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The restoration of the original 19th Century Fernery will occur in two stages. Once completed the site will enhance the annual Begonia festival with another opportunity to display these unique florals complemented by the year round collection of ferns, epiphytes and orchids. It is an exciting project, one that Balance Architecture’s principal Architect Mr Andrew Fedorowicz is proud to be associated with. As the works progress, Balance will provide our readers with regular updates. Heritage is so important to our character, our identity. Ballarat was the real epicentre of the state’s development last century almost entirely funded by Gold. In summer whilst sitting adjacent to Lake Wendouree enjoying the cool zephyrs of an afternoon breeze, you may just make out the soft images of our forebears and their children sitting on the grass, playing amongst the flowerbeds, cooling off in the fernery. It was a beautiful place, an idyll and it soon will be again.

Aug 20, 2017 10:05:57 AM

Source: Balance Architecture

At the moment we are investigating the current status of Number One, Victoria Avenue, Albert Park. Both the National Trust and Port Phillip Council recognise the heritage significance of this building. The Developers who own the property have submitted a further plan to demolish and erect a new building. The Save Albert Park Committee, a residents group, is again fighting this move. Last year the group was successful in VCAT in having the site preserved. This is a very important battle, and we will keep you informed with further updates over the next few weeks.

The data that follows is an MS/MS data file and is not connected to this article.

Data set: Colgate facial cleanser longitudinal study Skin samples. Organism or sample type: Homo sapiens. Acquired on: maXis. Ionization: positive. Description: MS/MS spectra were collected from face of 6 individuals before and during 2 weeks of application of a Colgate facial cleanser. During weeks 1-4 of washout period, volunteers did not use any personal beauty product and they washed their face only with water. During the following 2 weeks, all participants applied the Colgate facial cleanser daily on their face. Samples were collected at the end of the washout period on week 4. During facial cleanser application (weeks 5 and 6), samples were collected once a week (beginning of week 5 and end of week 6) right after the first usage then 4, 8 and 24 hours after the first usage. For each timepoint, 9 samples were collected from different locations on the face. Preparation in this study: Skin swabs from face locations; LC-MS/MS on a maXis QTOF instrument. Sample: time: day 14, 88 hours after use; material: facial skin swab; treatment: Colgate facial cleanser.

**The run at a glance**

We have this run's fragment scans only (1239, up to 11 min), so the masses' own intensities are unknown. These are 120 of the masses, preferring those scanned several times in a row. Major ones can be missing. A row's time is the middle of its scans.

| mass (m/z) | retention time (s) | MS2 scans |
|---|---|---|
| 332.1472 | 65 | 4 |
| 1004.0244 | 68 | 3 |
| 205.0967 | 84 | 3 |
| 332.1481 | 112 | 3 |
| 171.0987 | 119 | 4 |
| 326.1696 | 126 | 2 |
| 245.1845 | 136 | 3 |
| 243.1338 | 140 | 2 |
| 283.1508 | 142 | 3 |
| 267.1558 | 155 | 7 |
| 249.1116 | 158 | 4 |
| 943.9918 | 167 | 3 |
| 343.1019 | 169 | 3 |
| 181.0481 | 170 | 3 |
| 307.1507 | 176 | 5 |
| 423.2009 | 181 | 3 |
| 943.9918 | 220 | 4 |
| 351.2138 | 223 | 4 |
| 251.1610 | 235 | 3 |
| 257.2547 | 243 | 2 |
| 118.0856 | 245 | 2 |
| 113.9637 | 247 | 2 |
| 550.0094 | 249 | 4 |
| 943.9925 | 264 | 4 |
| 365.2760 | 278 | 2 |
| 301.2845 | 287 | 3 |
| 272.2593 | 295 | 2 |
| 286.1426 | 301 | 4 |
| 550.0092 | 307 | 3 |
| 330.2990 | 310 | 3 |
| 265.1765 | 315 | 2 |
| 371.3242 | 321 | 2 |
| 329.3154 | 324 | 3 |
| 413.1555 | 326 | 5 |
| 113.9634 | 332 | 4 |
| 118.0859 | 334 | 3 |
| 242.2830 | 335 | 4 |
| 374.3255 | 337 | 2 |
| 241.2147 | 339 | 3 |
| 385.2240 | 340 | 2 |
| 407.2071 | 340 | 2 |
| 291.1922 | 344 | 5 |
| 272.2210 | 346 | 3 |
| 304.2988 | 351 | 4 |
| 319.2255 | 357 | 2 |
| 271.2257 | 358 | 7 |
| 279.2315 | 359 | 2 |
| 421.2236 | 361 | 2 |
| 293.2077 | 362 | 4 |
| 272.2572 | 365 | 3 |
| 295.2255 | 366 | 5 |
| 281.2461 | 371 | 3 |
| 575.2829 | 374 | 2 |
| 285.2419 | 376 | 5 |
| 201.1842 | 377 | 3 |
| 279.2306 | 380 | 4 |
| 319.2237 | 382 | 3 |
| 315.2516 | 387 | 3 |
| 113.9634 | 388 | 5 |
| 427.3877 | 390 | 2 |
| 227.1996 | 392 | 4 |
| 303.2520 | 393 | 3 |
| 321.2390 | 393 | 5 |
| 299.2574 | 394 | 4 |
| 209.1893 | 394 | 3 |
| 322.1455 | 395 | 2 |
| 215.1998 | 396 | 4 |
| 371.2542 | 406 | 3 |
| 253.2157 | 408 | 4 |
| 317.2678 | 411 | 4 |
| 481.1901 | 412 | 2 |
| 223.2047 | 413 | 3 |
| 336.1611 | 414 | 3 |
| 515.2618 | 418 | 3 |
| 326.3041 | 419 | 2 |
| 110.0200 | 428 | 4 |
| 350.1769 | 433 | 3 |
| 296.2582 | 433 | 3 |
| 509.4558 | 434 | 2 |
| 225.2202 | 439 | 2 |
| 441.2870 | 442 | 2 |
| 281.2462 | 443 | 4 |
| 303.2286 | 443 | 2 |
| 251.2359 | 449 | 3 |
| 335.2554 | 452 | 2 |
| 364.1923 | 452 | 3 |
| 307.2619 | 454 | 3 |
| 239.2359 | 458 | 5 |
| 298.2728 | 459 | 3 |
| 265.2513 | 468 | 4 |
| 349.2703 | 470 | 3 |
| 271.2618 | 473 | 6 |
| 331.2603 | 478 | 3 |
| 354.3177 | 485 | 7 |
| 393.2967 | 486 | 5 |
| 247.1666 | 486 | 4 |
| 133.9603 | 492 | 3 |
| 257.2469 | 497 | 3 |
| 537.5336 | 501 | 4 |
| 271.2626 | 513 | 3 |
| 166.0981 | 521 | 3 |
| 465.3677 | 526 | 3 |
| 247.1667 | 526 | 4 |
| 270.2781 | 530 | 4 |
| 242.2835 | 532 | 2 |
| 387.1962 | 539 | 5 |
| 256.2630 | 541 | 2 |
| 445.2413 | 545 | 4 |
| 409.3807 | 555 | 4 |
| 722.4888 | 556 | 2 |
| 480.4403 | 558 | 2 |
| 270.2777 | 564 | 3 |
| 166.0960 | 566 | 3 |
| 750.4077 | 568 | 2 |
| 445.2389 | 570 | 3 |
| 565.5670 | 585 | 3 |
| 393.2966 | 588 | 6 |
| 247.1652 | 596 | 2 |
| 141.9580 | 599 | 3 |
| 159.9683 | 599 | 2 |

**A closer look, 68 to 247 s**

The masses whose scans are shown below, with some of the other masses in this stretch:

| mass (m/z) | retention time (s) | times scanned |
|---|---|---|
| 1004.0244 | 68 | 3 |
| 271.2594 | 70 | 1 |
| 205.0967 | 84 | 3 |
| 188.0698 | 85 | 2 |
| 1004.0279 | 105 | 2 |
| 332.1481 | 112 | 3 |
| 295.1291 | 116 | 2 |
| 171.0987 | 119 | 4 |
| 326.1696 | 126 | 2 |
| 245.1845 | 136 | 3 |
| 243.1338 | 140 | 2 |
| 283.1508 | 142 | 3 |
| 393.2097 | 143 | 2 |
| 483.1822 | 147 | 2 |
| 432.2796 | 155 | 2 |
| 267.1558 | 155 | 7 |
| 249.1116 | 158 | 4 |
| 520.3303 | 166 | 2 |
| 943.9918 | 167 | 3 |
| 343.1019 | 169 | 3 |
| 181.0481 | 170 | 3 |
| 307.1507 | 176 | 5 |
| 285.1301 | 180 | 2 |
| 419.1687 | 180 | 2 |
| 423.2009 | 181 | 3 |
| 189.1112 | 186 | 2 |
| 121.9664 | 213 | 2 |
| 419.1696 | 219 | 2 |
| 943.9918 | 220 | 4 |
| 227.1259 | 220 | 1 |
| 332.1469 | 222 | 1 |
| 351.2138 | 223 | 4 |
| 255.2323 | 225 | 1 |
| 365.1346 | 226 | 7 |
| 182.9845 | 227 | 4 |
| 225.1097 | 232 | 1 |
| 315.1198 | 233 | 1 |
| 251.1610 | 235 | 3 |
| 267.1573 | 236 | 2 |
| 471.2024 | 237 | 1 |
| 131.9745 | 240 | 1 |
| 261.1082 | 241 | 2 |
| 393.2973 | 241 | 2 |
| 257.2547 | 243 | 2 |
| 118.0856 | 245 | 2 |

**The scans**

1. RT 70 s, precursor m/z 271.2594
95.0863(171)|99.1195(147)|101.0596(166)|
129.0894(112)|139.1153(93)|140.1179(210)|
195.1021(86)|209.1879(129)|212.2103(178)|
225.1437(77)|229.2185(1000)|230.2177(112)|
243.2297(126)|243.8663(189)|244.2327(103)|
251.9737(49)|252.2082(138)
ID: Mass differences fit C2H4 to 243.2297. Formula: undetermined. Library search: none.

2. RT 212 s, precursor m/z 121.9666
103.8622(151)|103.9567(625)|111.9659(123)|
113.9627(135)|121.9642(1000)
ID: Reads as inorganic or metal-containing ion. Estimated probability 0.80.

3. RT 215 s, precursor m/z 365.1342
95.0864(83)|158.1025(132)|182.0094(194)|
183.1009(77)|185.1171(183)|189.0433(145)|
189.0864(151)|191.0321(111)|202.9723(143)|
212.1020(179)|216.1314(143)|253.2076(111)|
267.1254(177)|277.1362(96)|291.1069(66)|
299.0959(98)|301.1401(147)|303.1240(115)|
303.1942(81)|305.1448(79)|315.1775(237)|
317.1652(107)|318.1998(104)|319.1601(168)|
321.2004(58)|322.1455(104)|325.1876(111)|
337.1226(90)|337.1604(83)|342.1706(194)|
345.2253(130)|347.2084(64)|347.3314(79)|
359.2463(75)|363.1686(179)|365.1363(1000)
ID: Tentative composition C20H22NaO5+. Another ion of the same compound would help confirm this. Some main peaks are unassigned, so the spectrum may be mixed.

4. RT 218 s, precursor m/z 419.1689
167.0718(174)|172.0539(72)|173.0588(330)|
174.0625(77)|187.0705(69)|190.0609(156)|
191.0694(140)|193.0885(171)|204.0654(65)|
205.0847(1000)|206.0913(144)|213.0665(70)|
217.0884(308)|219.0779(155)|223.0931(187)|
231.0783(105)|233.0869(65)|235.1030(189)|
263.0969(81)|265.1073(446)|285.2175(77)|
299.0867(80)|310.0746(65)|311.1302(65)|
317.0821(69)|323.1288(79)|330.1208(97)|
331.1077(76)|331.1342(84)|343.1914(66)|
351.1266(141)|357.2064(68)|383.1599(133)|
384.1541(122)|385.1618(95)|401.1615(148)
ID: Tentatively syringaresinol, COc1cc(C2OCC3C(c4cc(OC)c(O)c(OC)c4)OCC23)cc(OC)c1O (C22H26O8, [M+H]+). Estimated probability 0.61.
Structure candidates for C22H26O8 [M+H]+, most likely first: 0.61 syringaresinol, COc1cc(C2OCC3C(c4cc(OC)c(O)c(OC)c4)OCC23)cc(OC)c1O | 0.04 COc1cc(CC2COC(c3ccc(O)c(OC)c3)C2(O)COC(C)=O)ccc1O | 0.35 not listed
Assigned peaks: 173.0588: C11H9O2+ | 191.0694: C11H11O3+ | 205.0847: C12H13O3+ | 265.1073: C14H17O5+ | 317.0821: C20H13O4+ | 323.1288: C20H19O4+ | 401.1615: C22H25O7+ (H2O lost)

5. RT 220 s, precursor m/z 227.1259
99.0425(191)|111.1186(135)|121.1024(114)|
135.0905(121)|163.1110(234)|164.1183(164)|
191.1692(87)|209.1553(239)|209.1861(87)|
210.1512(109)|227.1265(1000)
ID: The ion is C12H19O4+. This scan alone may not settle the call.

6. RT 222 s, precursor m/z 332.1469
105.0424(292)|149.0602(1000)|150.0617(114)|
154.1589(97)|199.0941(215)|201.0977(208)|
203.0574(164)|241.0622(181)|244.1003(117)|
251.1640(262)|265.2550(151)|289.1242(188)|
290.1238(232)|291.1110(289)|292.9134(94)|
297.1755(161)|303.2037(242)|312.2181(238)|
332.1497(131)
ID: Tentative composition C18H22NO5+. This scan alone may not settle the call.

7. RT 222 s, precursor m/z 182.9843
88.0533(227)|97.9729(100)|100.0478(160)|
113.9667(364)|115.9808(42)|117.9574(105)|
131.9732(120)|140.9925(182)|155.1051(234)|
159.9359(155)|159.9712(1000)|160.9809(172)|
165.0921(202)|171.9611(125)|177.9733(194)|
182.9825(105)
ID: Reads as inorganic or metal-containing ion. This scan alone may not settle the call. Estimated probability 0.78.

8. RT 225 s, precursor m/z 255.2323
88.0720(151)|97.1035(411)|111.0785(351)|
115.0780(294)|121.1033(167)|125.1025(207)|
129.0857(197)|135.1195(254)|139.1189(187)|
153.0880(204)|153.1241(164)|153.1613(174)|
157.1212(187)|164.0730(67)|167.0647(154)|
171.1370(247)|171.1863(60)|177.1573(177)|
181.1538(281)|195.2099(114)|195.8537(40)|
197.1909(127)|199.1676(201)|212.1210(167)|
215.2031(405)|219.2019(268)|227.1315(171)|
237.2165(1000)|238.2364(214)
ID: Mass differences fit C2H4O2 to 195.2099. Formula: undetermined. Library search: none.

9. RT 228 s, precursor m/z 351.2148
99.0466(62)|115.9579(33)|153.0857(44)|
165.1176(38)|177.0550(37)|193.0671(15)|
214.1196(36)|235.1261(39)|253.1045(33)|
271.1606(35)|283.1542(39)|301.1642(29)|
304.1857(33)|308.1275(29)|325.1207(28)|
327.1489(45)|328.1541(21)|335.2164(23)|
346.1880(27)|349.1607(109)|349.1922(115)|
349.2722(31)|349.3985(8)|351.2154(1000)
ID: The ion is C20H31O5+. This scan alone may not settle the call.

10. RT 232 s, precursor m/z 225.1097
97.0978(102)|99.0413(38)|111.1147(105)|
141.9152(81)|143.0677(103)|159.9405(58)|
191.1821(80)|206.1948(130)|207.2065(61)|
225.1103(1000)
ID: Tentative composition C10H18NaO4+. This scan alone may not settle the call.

balance logo 20150209a

Balance Architecture recognises the importance of Historical Architecture. We specialise in the renovation and restoration of Heritage Buildings.

Update on the Ballarat Botanical Gardens Fernery and its Full Restoration

The Ballarat City Council have now placed signage at the site of the proposed redevelopment of the Botanical Gardens Fernery scheduled to be completed in 2019. Balance Architecture is proud to be involved in this wonderful restoration program with Principal Andrew Fedorowicz FAIA designing the Fernery’s structure and supervising its construction.